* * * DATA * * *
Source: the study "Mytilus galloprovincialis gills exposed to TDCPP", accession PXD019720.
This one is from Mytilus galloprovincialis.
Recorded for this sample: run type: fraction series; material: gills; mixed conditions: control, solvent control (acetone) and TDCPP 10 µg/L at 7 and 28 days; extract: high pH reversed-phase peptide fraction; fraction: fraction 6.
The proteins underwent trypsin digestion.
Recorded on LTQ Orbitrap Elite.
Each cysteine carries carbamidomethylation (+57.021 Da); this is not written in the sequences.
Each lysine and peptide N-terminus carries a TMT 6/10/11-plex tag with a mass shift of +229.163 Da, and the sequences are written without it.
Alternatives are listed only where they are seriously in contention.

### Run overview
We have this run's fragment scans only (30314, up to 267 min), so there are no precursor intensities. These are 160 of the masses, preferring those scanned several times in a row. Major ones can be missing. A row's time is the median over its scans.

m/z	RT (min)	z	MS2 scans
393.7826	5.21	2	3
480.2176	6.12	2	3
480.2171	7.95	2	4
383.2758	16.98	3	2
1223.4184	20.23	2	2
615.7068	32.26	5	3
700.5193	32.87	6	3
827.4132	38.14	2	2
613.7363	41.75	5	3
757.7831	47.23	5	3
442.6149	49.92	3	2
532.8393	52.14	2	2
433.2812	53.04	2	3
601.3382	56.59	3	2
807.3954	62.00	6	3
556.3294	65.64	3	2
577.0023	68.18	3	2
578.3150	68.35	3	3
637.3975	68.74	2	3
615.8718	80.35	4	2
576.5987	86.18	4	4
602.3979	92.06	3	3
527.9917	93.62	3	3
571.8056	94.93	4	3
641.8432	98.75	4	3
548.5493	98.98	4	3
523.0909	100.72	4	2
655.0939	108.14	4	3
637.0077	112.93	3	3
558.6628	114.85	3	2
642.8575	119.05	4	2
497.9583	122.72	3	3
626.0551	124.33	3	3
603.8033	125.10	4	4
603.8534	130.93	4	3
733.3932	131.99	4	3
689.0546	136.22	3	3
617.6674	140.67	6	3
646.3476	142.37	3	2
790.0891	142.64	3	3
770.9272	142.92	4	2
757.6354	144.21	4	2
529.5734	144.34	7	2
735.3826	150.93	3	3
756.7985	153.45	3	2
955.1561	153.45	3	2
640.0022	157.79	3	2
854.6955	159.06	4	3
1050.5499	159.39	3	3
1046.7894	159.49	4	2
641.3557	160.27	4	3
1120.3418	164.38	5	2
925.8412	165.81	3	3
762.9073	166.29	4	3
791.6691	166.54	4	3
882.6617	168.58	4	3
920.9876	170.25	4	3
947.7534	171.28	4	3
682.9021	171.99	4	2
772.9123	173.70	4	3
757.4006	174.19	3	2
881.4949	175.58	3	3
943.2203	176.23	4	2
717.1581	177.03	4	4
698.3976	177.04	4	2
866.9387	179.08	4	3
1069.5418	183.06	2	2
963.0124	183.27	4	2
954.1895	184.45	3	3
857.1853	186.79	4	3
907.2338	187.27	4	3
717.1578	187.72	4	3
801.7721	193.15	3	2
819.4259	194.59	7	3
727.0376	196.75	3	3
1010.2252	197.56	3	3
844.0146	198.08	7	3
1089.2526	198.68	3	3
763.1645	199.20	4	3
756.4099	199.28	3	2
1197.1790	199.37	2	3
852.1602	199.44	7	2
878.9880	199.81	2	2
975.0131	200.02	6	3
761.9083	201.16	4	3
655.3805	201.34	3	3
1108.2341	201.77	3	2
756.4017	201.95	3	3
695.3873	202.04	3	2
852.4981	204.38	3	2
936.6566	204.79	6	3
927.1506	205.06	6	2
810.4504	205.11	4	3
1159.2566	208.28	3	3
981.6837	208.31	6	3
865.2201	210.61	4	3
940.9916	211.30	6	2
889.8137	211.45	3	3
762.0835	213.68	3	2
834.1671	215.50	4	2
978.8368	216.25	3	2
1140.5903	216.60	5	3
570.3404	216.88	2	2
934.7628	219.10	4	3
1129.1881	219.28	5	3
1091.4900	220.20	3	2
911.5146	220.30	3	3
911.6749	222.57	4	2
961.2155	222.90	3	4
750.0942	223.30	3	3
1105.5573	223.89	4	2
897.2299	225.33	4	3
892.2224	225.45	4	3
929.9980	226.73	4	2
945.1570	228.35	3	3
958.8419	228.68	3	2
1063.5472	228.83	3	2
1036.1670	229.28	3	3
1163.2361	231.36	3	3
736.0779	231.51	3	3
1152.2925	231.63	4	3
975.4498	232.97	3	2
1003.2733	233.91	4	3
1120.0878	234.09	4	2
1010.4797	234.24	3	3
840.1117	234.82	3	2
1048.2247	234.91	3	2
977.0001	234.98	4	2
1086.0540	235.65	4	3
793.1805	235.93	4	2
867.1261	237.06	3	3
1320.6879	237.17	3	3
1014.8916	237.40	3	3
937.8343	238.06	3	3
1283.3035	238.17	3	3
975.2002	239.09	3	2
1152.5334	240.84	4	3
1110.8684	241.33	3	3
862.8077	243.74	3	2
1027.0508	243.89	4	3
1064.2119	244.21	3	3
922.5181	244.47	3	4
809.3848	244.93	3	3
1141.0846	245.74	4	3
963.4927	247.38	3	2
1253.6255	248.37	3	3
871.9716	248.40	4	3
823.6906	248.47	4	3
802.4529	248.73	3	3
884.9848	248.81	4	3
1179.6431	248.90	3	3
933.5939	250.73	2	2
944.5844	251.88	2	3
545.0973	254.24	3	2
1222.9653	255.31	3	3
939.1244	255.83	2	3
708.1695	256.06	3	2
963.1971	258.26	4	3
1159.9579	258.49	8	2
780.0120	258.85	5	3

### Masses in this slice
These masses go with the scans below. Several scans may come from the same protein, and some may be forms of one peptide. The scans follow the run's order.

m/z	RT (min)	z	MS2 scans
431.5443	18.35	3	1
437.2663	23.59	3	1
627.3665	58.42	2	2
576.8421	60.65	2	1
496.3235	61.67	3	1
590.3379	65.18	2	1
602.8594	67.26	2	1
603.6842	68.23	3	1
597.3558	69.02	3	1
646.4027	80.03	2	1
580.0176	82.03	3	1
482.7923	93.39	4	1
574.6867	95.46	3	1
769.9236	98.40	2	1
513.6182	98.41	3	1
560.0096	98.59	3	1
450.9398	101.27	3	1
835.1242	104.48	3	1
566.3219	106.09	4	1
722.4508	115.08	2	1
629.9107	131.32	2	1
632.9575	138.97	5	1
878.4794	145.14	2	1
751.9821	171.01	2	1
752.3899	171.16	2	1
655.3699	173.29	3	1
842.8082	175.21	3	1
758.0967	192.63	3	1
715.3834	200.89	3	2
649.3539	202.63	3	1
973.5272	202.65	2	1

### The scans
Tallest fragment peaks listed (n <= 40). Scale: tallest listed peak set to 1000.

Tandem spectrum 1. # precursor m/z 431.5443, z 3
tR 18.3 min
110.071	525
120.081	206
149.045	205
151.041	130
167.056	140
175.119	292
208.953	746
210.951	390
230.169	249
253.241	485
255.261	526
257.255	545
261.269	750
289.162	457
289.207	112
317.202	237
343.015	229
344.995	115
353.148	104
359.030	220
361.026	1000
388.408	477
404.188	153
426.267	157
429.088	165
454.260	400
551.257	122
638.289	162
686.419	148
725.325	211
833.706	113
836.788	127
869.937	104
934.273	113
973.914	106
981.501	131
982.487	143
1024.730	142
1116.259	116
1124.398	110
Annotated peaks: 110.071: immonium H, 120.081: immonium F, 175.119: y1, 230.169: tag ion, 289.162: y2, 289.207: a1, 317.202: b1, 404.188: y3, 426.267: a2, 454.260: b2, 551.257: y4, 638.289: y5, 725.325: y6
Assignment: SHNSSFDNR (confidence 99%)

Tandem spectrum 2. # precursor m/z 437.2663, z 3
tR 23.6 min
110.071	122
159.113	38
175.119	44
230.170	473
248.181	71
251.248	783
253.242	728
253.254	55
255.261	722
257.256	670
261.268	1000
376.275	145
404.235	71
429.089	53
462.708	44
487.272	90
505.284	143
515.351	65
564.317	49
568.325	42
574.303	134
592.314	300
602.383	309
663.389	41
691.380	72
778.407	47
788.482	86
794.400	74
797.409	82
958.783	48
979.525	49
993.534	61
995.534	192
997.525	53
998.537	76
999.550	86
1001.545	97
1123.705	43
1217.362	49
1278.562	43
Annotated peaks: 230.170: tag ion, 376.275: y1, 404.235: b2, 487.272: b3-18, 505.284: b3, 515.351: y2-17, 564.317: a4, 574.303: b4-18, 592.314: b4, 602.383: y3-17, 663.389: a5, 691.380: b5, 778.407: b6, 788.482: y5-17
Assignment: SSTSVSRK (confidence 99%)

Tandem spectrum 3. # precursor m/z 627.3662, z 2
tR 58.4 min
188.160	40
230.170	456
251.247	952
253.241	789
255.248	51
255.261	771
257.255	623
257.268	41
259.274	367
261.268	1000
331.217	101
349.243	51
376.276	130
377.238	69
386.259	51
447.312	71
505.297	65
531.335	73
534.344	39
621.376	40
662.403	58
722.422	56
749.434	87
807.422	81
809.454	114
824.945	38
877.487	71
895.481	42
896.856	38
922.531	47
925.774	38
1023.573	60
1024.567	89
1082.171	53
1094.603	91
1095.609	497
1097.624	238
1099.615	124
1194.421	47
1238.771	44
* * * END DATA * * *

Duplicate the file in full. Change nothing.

Source: the study "Mytilus galloprovincialis gills exposed to TDCPP", accession PXD019720.
This one is from Mytilus galloprovincialis.
Recorded for this sample: run type: fraction series; material: gills; mixed conditions: control, solvent control (acetone) and TDCPP 10 µg/L at 7 and 28 days; extract: high pH reversed-phase peptide fraction; fraction: fraction 6.
The proteins underwent trypsin digestion.
Recorded on LTQ Orbitrap Elite.
Each cysteine carries carbamidomethylation (+57.021 Da); this is not written in the sequences.
Each lysine and peptide N-terminus carries a TMT 6/10/11-plex tag with a mass shift of +229.163 Da, and the sequences are written without it.
Alternatives are listed only where they are seriously in contention.

### Run overview
We have this run's fragment scans only (30314, up to 267 min), so there are no precursor intensities. These are 160 of the masses, preferring those scanned several times in a row. Major ones can be missing. A row's time is the median over its scans.

m/z	RT (min)	z	MS2 scans
393.7826	5.21	2	3
480.2176	6.12	2	3
480.2171	7.95	2	4
383.2758	16.98	3	2
1223.4184	20.23	2	2
615.7068	32.26	5	3
700.5193	32.87	6	3
827.4132	38.14	2	2
613.7363	41.75	5	3
757.7831	47.23	5	3
442.6149	49.92	3	2
532.8393	52.14	2	2
433.2812	53.04	2	3
601.3382	56.59	3	2
807.3954	62.00	6	3
556.3294	65.64	3	2
577.0023	68.18	3	2
578.3150	68.35	3	3
637.3975	68.74	2	3
615.8718	80.35	4	2
576.5987	86.18	4	4
602.3979	92.06	3	3
527.9917	93.62	3	3
571.8056	94.93	4	3
641.8432	98.75	4	3
548.5493	98.98	4	3
523.0909	100.72	4	2
655.0939	108.14	4	3
637.0077	112.93	3	3
558.6628	114.85	3	2
642.8575	119.05	4	2
497.9583	122.72	3	3
626.0551	124.33	3	3
603.8033	125.10	4	4
603.8534	130.93	4	3
733.3932	131.99	4	3
689.0546	136.22	3	3
617.6674	140.67	6	3
646.3476	142.37	3	2
790.0891	142.64	3	3
770.9272	142.92	4	2
757.6354	144.21	4	2
529.5734	144.34	7	2
735.3826	150.93	3	3
756.7985	153.45	3	2
955.1561	153.45	3	2
640.0022	157.79	3	2
854.6955	159.06	4	3
1050.5499	159.39	3	3
1046.7894	159.49	4	2
641.3557	160.27	4	3
1120.3418	164.38	5	2
925.8412	165.81	3	3
762.9073	166.29	4	3
791.6691	166.54	4	3
882.6617	168.58	4	3
920.9876	170.25	4	3
947.7534	171.28	4	3
682.9021	171.99	4	2
772.9123	173.70	4	3
757.4006	174.19	3	2
881.4949	175.58	3	3
943.2203	176.23	4	2
717.1581	177.03	4	4
698.3976	177.04	4	2
866.9387	179.08	4	3
1069.5418	183.06	2	2
963.0124	183.27	4	2
954.1895	184.45	3	3
857.1853	186.79	4	3
907.2338	187.27	4	3
717.1578	187.72	4	3
801.7721	193.15	3	2
819.4259	194.59	7	3
727.0376	196.75	3	3
1010.2252	197.56	3	3
844.0146	198.08	7	3
1089.2526	198.68	3	3
763.1645	199.20	4	3
756.4099	199.28	3	2
1197.1790	199.37	2	3
852.1602	199.44	7	2
878.9880	199.81	2	2
975.0131	200.02	6	3
761.9083	201.16	4	3
655.3805	201.34	3	3
1108.2341	201.77	3	2
756.4017	201.95	3	3
695.3873	202.04	3	2
852.4981	204.38	3	2
936.6566	204.79	6	3
927.1506	205.06	6	2
810.4504	205.11	4	3
1159.2566	208.28	3	3
981.6837	208.31	6	3
865.2201	210.61	4	3
940.9916	211.30	6	2
889.8137	211.45	3	3
762.0835	213.68	3	2
834.1671	215.50	4	2
978.8368	216.25	3	2
1140.5903	216.60	5	3
570.3404	216.88	2	2
934.7628	219.10	4	3
1129.1881	219.28	5	3
1091.4900	220.20	3	2
911.5146	220.30	3	3
911.6749	222.57	4	2
961.2155	222.90	3	4
750.0942	223.30	3	3
1105.5573	223.89	4	2
897.2299	225.33	4	3
892.2224	225.45	4	3
929.9980	226.73	4	2
945.1570	228.35	3	3
958.8419	228.68	3	2
1063.5472	228.83	3	2
1036.1670	229.28	3	3
1163.2361	231.36	3	3
736.0779	231.51	3	3
1152.2925	231.63	4	3
975.4498	232.97	3	2
1003.2733	233.91	4	3
1120.0878	234.09	4	2
1010.4797	234.24	3	3
840.1117	234.82	3	2
1048.2247	234.91	3	2
977.0001	234.98	4	2
1086.0540	235.65	4	3
793.1805	235.93	4	2
867.1261	237.06	3	3
1320.6879	237.17	3	3
1014.8916	237.40	3	3
937.8343	238.06	3	3
1283.3035	238.17	3	3
975.2002	239.09	3	2
1152.5334	240.84	4	3
1110.8684	241.33	3	3
862.8077	243.74	3	2
1027.0508	243.89	4	3
1064.2119	244.21	3	3
922.5181	244.47	3	4
809.3848	244.93	3	3
1141.0846	245.74	4	3
963.4927	247.38	3	2
1253.6255	248.37	3	3
871.9716	248.40	4	3
823.6906	248.47	4	3
802.4529	248.73	3	3
884.9848	248.81	4	3
1179.6431	248.90	3	3
933.5939	250.73	2	2
944.5844	251.88	2	3
545.0973	254.24	3	2
1222.9653	255.31	3	3
939.1244	255.83	2	3
708.1695	256.06	3	2
963.1971	258.26	4	3
1159.9579	258.49	8	2
780.0120	258.85	5	3

### Masses in this slice
These masses go with the scans below. Several scans may come from the same protein, and some may be forms of one peptide. The scans follow the run's order.

m/z	RT (min)	z	MS2 scans
431.5443	18.35	3	1
437.2663	23.59	3	1
627.3665	58.42	2	2
576.8421	60.65	2	1
496.3235	61.67	3	1
590.3379	65.18	2	1
602.8594	67.26	2	1
603.6842	68.23	3	1
597.3558	69.02	3	1
646.4027	80.03	2	1
580.0176	82.03	3	1
482.7923	93.39	4	1
574.6867	95.46	3	1
769.9236	98.40	2	1
513.6182	98.41	3	1
560.0096	98.59	3	1
450.9398	101.27	3	1
835.1242	104.48	3	1
566.3219	106.09	4	1
722.4508	115.08	2	1
629.9107	131.32	2	1
632.9575	138.97	5	1
878.4794	145.14	2	1
751.9821	171.01	2	1
752.3899	171.16	2	1
655.3699	173.29	3	1
842.8082	175.21	3	1
758.0967	192.63	3	1
715.3834	200.89	3	2
649.3539	202.63	3	1
973.5272	202.65	2	1

### The scans
Tallest fragment peaks listed (n <= 40). Scale: tallest listed peak set to 1000.

Tandem spectrum 1. # precursor m/z 431.5443, z 3
tR 18.3 min
110.071	525
120.081	206
149.045	205
151.041	130
167.056	140
175.119	292
208.953	746
210.951	390
230.169	249
253.241	485
255.261	526
257.255	545
261.269	750
289.162	457
289.207	112
317.202	237
343.015	229
344.995	115
353.148	104
359.030	220
361.026	1000
388.408	477
404.188	153
426.267	157
429.088	165
454.260	400
551.257	122
638.289	162
686.419	148
725.325	211
833.706	113
836.788	127
869.937	104
934.273	113
973.914	106
981.501	131
982.487	143
1024.730	142
1116.259	116
1124.398	110
Annotated peaks: 110.071: immonium H, 120.081: immonium F, 175.119: y1, 230.169: tag ion, 289.162: y2, 289.207: a1, 317.202: b1, 404.188: y3, 426.267: a2, 454.260: b2, 551.257: y4, 638.289: y5, 725.325: y6
Assignment: SHNSSFDNR (confidence 99%)

Tandem spectrum 2. # precursor m/z 437.2663, z 3
tR 23.6 min
110.071	122
159.113	38
175.119	44
230.170	473
248.181	71
251.248	783
253.242	728
253.254	55
255.261	722
257.256	670
261.268	1000
376.275	145
404.235	71
429.089	53
462.708	44
487.272	90
505.284	143
515.351	65
564.317	49
568.325	42
574.303	134
592.314	300
602.383	309
663.389	41
691.380	72
778.407	47
788.482	86
794.400	74
797.409	82
958.783	48
979.525	49
993.534	61
995.534	192
997.525	53
998.537	76
999.550	86
1001.545	97
1123.705	43
1217.362	49
1278.562	43
Annotated peaks: 230.170: tag ion, 376.275: y1, 404.235: b2, 487.272: b3-18, 505.284: b3, 515.351: y2-17, 564.317: a4, 574.303: b4-18, 592.314: b4, 602.383: y3-17, 663.389: a5, 691.380: b5, 778.407: b6, 788.482: y5-17
Assignment: SSTSVSRK (confidence 99%)

Tandem spectrum 3. # precursor m/z 627.3662, z 2
tR 58.4 min
188.160	40
230.170	456
251.247	952
253.241	789
255.248	51
255.261	771
257.255	623
257.268	41
259.274	367
261.268	1000
331.217	101
349.243	51
376.276	130
377.238	69
386.259	51
447.312	71
505.297	65
531.335	73
534.344	39
621.376	40
662.403	58
722.422	56
749.434	87
807.422	81
809.454	114
824.945	38
877.487	71
895.481	42
896.856	38
922.531	47
925.774	38
1023.573	60
1024.567	89
1082.171	53
1094.603	91
1095.609	497
1097.624	238
1099.615	124
1194.421	47
1238.771	44